As they say, there are two sides to every story.
And this afternoon, in a conference call to the House Republican Caucus, Speaker Glenn Richardson told his.
"I think everybody was surprised by the level of detail the Speaker went into about his personal life," said one lawmaker who was in on the legislator-only phone call.
Another described Richardson's frank revelations as "the most personal phone call possible it was his explanation to all of us."
Please excuse the uncharacteristic sensitivity here, but I'll touch on just a couple of those details. For additional servings of tawdriness, please consult your local TV listings.
In an interview that aired Monday on Fox5, Richardson's ex-wife, Susan, had portrayed him as something of a possessive stalker bent on bullying and "guilting" her into reconciling with him. For instance, she told reporter Dale Russell, Richardson had sent her 49 text messages while she was out of town with another man, accusing her of abandoning their children and threatening to use the Georgia State Patrol to find her.
But in his call to House members, Richardson said the reason he kept texting his wife is that he didn't know where their teenage children were and she wouldn't answer his calls. He threatened to call the State Patrol because he was considering filing a missing persons report to locate his kids, he explained.
Contrary to what the ex-Mrs. Richardson told Fox5, Richardson also said his suicide attempt was not a stunt or a plea for sympathy; he even told House members what kind of pills he'd taken and how many.
"Folks were probably more sympathetic to the Speaker after getting off the phone call," one Republican told CL.
And yet, there were no suggestions that Richardson stay on the job through the 2010 General Assembly. If anything, I was told, the call reaffirmed "our grim resolve that the Speaker should step down."
For one thing, Richardson himself "admitted he could no longer be effective as Speaker" either emotionally or politically, one House member said.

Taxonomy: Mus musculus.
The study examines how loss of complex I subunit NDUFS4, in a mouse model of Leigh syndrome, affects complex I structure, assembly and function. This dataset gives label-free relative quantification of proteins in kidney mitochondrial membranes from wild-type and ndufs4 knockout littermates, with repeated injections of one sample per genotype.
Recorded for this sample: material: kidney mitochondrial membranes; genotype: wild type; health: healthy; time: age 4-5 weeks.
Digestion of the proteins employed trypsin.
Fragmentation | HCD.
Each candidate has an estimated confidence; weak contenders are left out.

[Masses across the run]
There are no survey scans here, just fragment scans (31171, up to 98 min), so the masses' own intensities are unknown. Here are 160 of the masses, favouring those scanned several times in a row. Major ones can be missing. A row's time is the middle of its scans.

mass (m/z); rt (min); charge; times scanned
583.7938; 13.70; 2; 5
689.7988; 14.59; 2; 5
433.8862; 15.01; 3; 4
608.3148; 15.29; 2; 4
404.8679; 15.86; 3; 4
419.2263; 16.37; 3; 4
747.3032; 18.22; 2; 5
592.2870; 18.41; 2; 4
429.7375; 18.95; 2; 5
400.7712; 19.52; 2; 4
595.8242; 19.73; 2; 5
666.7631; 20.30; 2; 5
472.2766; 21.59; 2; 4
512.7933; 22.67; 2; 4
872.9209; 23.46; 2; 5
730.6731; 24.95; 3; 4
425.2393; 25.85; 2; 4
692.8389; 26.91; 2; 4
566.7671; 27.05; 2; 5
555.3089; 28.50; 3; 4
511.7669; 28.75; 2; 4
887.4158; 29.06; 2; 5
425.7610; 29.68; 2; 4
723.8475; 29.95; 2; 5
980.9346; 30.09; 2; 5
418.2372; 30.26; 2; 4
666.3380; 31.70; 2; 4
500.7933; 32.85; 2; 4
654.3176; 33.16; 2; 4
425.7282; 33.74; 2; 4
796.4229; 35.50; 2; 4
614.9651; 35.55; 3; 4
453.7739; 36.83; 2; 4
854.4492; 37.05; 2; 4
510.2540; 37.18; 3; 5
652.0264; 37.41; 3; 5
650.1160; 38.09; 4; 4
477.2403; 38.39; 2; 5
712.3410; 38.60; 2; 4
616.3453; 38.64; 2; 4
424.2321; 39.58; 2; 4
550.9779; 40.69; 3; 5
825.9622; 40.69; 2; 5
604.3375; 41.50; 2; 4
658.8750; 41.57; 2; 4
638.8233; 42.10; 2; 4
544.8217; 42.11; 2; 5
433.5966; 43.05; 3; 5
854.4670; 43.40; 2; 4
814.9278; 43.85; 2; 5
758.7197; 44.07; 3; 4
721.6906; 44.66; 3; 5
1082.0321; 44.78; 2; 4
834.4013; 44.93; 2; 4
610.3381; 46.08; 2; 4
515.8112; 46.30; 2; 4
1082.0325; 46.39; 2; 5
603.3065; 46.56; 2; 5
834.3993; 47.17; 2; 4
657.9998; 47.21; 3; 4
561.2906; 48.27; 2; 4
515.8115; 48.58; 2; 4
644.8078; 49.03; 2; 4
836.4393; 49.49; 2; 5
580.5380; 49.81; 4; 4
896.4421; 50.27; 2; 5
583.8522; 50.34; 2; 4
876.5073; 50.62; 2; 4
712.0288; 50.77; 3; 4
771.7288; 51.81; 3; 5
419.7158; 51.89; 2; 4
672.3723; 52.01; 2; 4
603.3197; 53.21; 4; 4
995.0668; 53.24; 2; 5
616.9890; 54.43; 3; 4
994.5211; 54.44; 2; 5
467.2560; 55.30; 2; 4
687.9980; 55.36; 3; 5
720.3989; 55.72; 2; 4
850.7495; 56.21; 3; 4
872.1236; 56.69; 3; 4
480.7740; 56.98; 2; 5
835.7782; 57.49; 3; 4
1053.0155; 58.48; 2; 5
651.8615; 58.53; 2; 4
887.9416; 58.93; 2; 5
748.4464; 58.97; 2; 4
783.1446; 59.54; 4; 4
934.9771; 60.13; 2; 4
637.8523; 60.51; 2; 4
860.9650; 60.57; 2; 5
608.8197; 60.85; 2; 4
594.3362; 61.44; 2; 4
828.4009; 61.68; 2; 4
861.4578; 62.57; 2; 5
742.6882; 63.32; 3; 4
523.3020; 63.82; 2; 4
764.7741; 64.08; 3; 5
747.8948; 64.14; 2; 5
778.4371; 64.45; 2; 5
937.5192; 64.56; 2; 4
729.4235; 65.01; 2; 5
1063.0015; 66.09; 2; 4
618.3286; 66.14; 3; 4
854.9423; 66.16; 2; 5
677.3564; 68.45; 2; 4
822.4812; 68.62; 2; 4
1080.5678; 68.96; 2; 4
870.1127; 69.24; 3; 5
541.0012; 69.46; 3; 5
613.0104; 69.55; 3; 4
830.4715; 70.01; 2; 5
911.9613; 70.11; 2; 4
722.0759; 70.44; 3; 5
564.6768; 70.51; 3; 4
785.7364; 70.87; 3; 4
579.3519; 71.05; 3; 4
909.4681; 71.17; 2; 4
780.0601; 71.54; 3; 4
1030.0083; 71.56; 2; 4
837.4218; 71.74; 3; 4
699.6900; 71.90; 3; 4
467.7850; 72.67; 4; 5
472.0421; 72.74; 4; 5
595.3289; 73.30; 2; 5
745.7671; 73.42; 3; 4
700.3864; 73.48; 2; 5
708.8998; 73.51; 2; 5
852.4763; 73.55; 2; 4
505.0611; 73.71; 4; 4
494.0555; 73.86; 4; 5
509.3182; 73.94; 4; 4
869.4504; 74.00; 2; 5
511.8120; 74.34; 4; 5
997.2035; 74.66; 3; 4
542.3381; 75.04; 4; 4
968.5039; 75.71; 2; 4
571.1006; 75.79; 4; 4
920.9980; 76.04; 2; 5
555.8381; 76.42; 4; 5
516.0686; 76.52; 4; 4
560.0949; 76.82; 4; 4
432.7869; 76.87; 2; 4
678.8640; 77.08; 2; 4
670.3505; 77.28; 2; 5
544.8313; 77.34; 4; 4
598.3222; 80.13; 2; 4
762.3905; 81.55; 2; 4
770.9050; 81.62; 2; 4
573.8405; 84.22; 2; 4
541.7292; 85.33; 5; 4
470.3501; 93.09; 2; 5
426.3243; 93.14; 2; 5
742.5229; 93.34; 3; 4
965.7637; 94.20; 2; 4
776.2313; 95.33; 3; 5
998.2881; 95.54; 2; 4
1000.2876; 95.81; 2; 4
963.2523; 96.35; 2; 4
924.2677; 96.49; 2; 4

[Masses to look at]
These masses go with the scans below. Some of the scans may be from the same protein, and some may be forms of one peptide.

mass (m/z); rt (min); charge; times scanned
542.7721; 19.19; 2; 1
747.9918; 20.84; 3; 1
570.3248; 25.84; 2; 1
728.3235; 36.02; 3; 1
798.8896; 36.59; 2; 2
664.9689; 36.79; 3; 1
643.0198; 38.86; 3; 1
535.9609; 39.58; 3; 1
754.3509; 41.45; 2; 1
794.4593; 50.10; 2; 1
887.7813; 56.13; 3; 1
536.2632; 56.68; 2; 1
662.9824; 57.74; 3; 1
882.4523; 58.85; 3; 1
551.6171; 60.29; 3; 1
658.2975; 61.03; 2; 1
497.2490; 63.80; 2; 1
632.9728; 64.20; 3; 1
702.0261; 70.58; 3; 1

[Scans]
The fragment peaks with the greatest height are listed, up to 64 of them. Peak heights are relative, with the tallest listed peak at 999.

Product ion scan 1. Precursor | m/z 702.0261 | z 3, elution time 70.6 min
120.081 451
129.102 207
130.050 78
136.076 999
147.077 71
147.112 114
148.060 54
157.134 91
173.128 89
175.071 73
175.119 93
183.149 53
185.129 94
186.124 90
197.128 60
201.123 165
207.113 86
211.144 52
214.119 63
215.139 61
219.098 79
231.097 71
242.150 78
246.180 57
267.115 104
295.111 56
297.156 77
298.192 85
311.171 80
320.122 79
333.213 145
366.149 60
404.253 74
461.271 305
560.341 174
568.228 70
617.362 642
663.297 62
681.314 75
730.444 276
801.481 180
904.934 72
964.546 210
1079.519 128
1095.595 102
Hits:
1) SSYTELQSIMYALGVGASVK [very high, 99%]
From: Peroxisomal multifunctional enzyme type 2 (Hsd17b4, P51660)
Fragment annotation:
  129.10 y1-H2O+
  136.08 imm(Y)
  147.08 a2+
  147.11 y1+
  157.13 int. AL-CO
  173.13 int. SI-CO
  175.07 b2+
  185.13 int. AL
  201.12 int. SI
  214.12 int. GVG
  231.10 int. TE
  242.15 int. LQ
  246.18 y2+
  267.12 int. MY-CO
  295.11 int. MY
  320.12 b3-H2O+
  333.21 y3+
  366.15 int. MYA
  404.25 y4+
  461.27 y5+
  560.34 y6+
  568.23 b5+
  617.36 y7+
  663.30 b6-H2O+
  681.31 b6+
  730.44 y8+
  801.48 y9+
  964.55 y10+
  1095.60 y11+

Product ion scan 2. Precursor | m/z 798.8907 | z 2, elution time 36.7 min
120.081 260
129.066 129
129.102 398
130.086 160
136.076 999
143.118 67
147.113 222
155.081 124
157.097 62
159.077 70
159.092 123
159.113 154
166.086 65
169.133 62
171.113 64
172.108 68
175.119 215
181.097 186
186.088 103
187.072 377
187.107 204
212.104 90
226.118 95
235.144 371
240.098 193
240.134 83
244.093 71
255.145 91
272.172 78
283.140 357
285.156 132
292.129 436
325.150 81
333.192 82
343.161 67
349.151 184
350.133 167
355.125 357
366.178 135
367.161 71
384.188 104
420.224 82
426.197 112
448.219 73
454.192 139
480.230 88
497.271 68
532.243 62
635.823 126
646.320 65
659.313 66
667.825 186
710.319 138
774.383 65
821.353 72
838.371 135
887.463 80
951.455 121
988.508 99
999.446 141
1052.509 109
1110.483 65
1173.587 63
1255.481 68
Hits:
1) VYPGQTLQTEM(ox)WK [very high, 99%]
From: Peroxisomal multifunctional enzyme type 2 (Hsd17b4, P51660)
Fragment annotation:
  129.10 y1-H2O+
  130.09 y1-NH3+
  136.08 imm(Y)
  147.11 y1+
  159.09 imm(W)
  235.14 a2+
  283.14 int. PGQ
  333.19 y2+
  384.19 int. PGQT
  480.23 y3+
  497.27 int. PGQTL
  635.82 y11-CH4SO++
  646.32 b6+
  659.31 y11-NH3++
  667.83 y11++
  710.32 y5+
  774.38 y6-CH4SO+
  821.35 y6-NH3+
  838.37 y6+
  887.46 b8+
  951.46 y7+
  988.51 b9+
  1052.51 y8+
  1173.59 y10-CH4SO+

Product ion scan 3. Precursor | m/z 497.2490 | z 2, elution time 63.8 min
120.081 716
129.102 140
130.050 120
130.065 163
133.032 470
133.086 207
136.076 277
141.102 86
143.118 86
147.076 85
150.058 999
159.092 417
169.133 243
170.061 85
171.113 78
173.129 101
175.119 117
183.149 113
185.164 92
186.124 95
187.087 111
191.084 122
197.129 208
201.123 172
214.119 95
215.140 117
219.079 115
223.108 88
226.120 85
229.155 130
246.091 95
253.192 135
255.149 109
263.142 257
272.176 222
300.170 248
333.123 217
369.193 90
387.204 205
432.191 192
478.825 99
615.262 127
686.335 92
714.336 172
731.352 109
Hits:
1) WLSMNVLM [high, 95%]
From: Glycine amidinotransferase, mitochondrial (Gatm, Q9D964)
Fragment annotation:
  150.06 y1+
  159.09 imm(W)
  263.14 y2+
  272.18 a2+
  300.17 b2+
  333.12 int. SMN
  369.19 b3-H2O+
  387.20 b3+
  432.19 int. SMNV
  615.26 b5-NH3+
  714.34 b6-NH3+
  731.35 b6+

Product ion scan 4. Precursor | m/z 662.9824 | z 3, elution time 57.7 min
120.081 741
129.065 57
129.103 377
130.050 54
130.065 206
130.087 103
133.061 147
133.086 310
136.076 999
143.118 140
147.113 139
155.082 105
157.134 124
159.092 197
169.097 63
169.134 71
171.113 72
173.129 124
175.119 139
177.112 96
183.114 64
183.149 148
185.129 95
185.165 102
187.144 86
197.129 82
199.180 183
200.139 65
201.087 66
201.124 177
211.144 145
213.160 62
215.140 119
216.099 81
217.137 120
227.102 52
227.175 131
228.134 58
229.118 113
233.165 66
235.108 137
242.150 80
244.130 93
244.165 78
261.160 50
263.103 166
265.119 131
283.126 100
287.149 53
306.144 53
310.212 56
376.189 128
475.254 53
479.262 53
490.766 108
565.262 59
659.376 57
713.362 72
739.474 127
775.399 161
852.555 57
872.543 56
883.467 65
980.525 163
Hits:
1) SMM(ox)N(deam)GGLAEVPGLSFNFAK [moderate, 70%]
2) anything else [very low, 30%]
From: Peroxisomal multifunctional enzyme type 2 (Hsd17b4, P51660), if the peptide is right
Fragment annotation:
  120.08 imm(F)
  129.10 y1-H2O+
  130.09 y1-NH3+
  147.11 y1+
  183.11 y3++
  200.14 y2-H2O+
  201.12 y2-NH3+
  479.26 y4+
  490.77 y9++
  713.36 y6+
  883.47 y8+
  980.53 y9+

But just as important are the lingering conflict-of-interest allegations stemming from what Susan Richardson called her ex-husband's "full-out affair" with an Atlanta Gas Light lobbyist at the same time he was co-sponsoring legislation sought by the utility in 2007.
Apparently, Richardson didn't try to refute those accusations in today's call. In fact, he admitted to legislators that the affair had happened.
"Everyone is so relieved that the crisis is over," one House Republican said.
But what happens next? Under House rules, when Richardson formally resigns on Dec. 31, Speaker Pro Tem Mark Burkhalter, R-Johns Creek, immediately takes the job.
Earlier this week, various GOP sources told me the caucus seemed to be leaning toward elevating Rep. Jerry Keen, R-St. Simons, the current Majority Leader, to the post. But now I hear that Burkhalter will likely hang on to the Speaker's gavel, at least through the upcoming session, which convenes in less than six weeks.
"At the beginning of the phone call, Mark made it very clear that he intends to be Speaker," said one colleague. Burkhalter even told members that was not planning to pursue the top job at the Georgia World Congress Center, as had been widely rumored.
Still, the caucus isn't likely to meet again until next week, which could give an ambitious House member time to mount a challenge to Burkhalter's succession. That would be the worst-case scenario for Republicans and, by extension, state government.
As one legislator observed: "It would not be good for Georgia for there to be a protracted fight over the Speaker's chair."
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